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- 4Mar 31, '11 by Chico David RNI have absolutely no knowledge of the NYSNA situation one way or the other, since I'm on the other side of the country. So this comment should not be construed as agreeing or disagreeing with what you say. I'll only say that managing a union staff is a really tough balancing act. On the one hand, "hey, we're a union - we advocate for workers, we want workers to have the best of everything". How can you not want the same for your own staff? On the other hand, you're also managing and supervising a staff who need to get a job done and you are spending your members' dues and have a responsibility to be good stewards of that money and not squander it. Those two imperatives run in opposite directions. Our union is lucky enough to have an executive director who does an amazing job of getting that balance right most of the time. And has built a staff who are both amazingly effective and incredibly loyal and hard-working. But she's special and there aren't very many like her. Some unions oppress their staffs terribly in violation of what they claim to believe in. Others try to be pals with the staff and let them get away with murder - see unions with big organizing staffs and organizing budgets who never accomplish any organizing. So your values as a union leader and what you have to do to be an effective manager can be in constant conflict. Sort of like the conflict that the best nurse managers have, when their values as a nurse conflict with what they need to do as a manager.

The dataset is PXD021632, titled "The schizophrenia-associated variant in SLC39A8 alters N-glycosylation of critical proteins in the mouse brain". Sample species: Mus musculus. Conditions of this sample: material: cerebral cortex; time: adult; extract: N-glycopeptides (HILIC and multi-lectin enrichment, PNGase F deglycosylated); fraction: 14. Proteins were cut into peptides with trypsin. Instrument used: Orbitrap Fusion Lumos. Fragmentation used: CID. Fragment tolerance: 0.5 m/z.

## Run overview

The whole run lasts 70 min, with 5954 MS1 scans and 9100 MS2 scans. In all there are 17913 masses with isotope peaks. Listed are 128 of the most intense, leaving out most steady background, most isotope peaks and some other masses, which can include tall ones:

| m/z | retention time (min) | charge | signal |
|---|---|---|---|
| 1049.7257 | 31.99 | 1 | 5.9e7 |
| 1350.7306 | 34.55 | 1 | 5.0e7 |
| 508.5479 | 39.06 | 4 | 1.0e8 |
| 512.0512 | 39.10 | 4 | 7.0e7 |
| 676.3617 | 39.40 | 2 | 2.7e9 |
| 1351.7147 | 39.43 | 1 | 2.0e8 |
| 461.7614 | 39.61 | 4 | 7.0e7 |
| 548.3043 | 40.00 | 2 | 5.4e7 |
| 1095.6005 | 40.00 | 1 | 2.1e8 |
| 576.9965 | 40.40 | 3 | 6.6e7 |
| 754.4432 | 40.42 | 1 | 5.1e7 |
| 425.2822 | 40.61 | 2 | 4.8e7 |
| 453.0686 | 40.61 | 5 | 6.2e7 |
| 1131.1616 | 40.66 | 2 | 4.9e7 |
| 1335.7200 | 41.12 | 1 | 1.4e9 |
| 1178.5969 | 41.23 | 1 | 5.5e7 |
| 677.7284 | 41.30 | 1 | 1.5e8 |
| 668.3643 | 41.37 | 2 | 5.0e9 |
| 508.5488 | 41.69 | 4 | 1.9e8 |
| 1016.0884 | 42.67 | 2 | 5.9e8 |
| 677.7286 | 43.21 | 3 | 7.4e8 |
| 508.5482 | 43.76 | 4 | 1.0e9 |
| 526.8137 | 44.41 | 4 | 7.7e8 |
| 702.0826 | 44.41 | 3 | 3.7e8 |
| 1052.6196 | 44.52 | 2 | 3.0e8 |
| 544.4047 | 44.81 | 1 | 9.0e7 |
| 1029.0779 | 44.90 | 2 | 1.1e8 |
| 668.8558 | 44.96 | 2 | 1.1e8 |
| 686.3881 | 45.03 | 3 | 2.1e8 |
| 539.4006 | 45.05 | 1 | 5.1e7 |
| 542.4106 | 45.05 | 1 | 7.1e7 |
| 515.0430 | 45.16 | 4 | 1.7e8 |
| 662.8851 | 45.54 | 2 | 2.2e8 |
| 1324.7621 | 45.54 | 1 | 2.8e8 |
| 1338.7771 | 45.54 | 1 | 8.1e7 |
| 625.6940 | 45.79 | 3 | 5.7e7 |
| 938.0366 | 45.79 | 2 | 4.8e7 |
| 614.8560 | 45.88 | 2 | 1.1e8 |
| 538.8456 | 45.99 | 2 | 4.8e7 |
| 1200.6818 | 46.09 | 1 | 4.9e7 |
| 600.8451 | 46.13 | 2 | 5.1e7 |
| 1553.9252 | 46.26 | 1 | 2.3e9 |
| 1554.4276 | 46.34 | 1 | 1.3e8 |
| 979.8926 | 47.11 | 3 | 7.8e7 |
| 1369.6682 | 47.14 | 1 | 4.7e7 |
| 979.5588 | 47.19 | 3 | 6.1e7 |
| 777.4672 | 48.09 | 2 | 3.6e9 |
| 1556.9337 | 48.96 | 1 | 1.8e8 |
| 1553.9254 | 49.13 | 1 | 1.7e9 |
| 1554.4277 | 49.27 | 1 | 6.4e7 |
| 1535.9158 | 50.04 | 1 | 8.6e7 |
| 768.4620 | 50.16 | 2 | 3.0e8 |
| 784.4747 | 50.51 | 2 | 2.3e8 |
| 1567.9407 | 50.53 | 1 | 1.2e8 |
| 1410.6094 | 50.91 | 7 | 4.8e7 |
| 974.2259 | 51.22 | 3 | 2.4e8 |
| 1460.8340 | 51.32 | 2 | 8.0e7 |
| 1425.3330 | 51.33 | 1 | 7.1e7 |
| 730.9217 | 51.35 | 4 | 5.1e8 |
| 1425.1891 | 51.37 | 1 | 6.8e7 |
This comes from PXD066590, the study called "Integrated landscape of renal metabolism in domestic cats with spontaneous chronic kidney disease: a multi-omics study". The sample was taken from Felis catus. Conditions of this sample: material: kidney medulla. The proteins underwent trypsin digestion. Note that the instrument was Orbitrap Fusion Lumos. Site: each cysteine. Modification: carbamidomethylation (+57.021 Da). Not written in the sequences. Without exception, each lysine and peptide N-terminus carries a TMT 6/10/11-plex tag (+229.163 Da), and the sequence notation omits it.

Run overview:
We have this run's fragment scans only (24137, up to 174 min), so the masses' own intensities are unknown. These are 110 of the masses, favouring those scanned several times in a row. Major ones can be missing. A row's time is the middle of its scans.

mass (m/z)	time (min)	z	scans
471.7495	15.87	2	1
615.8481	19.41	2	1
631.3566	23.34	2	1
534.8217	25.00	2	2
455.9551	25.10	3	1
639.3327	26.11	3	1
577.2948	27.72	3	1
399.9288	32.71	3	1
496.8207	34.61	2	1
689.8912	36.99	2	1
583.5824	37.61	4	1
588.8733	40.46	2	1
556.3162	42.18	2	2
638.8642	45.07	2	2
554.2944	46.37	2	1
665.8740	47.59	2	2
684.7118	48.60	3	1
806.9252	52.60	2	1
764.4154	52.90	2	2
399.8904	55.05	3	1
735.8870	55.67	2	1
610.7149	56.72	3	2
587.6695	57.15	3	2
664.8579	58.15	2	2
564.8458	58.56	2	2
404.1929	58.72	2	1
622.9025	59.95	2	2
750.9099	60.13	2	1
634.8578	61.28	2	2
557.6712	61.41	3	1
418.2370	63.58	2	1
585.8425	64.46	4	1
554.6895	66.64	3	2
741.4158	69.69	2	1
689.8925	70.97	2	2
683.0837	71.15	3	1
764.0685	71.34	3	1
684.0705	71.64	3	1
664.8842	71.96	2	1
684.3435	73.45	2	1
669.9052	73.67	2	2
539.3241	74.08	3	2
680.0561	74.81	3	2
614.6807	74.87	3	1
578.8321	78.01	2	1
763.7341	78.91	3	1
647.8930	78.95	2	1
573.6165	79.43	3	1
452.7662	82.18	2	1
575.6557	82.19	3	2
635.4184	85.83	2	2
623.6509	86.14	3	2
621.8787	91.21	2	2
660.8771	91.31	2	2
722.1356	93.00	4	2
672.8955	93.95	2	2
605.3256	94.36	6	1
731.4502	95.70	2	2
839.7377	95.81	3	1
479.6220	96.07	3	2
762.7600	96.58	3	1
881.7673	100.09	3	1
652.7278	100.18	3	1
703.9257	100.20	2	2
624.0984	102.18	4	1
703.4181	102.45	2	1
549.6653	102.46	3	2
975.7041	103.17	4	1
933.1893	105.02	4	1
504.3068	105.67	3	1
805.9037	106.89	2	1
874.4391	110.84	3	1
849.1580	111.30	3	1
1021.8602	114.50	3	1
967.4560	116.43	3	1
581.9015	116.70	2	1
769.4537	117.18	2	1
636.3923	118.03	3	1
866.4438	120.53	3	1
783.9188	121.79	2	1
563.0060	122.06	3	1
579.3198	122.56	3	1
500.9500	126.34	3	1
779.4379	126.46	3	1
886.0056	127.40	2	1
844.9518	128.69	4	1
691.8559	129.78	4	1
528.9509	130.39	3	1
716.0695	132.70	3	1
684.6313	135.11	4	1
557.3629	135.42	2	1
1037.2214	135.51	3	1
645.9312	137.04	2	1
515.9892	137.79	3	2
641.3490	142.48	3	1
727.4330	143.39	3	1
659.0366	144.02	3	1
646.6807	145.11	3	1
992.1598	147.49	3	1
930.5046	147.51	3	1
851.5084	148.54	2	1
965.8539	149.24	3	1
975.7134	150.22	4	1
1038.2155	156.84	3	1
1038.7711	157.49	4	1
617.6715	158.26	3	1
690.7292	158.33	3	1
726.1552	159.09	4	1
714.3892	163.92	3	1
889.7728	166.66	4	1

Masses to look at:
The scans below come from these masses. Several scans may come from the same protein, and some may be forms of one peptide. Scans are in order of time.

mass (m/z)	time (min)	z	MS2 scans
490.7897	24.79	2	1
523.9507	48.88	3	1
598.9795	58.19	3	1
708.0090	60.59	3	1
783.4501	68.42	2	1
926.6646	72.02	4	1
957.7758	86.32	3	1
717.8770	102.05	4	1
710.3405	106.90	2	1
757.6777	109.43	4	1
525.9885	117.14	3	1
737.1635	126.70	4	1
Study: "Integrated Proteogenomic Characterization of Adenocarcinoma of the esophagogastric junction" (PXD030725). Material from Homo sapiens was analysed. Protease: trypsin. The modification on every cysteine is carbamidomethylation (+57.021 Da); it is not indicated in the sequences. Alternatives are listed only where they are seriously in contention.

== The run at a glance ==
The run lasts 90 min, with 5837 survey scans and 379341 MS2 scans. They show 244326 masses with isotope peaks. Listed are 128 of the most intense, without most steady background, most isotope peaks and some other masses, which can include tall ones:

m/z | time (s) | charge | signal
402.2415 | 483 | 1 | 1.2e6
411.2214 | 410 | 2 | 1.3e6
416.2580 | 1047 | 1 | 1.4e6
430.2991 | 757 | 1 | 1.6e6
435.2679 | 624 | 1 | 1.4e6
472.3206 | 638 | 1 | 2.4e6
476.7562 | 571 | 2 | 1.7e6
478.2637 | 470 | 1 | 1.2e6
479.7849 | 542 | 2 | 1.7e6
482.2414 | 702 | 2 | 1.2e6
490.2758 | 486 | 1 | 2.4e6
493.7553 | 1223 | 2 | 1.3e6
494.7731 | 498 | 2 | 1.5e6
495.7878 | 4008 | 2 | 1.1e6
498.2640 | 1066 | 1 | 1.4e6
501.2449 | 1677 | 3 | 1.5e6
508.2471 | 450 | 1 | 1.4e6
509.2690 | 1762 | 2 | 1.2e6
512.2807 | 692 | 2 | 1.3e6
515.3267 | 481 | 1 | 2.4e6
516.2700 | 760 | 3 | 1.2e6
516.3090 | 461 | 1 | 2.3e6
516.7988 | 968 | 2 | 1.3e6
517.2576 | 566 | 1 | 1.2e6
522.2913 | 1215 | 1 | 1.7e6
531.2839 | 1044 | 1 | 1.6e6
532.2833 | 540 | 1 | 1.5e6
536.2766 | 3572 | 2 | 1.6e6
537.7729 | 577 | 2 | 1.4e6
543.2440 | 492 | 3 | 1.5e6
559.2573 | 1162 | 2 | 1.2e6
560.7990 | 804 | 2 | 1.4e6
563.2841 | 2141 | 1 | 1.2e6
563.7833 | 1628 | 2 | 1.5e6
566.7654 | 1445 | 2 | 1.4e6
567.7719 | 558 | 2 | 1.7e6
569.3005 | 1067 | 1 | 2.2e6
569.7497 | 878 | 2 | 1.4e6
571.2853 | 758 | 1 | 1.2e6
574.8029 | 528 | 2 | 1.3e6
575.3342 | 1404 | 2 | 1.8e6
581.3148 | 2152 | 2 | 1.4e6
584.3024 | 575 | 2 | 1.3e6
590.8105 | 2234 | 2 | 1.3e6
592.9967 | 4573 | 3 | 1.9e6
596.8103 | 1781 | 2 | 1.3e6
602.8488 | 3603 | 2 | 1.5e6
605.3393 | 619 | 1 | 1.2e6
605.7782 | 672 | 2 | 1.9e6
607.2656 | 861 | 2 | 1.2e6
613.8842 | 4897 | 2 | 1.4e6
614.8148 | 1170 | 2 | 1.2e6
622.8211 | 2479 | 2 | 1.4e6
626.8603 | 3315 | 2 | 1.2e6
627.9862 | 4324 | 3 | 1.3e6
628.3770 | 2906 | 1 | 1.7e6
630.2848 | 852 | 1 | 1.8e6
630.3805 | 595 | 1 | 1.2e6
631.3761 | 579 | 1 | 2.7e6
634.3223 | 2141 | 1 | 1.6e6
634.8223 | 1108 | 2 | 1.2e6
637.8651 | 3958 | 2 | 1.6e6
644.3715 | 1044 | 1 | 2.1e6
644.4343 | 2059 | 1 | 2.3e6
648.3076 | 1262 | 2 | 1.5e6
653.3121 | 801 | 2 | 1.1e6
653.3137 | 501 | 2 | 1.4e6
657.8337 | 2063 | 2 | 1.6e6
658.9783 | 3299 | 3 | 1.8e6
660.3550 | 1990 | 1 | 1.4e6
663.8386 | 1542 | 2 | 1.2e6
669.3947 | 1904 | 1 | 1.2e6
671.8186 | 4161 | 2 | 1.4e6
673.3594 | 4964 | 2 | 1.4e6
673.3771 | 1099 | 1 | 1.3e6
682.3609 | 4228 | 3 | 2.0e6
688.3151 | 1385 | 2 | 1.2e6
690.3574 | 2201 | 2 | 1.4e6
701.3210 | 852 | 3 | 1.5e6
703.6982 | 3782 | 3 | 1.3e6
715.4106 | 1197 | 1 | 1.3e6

- 4Apr 1, '11 by RN4MERCYDo you think the alleged problems are about wages, hours, and working conditions? Or a lack of alignment of vision and values between the NYSNA staff and the executive director? Everyone should be entitled to due process and a fair hearing rather than trial by bloggers. I appreciate Chico's measured and balanced perspective.
- 1Apr 1, '11 by Johnny Union RNI hear what Chico is saying.
It is my understanding that the big problem is that the staff had a contract that addressed working conditions and that the management of NYSNA basically nullified that and imposed new terms and conditions without bargaining! This stripped away the experience steps, defined work hours, seniority and the grievance process! Plus some other previously bargained terms and conditions.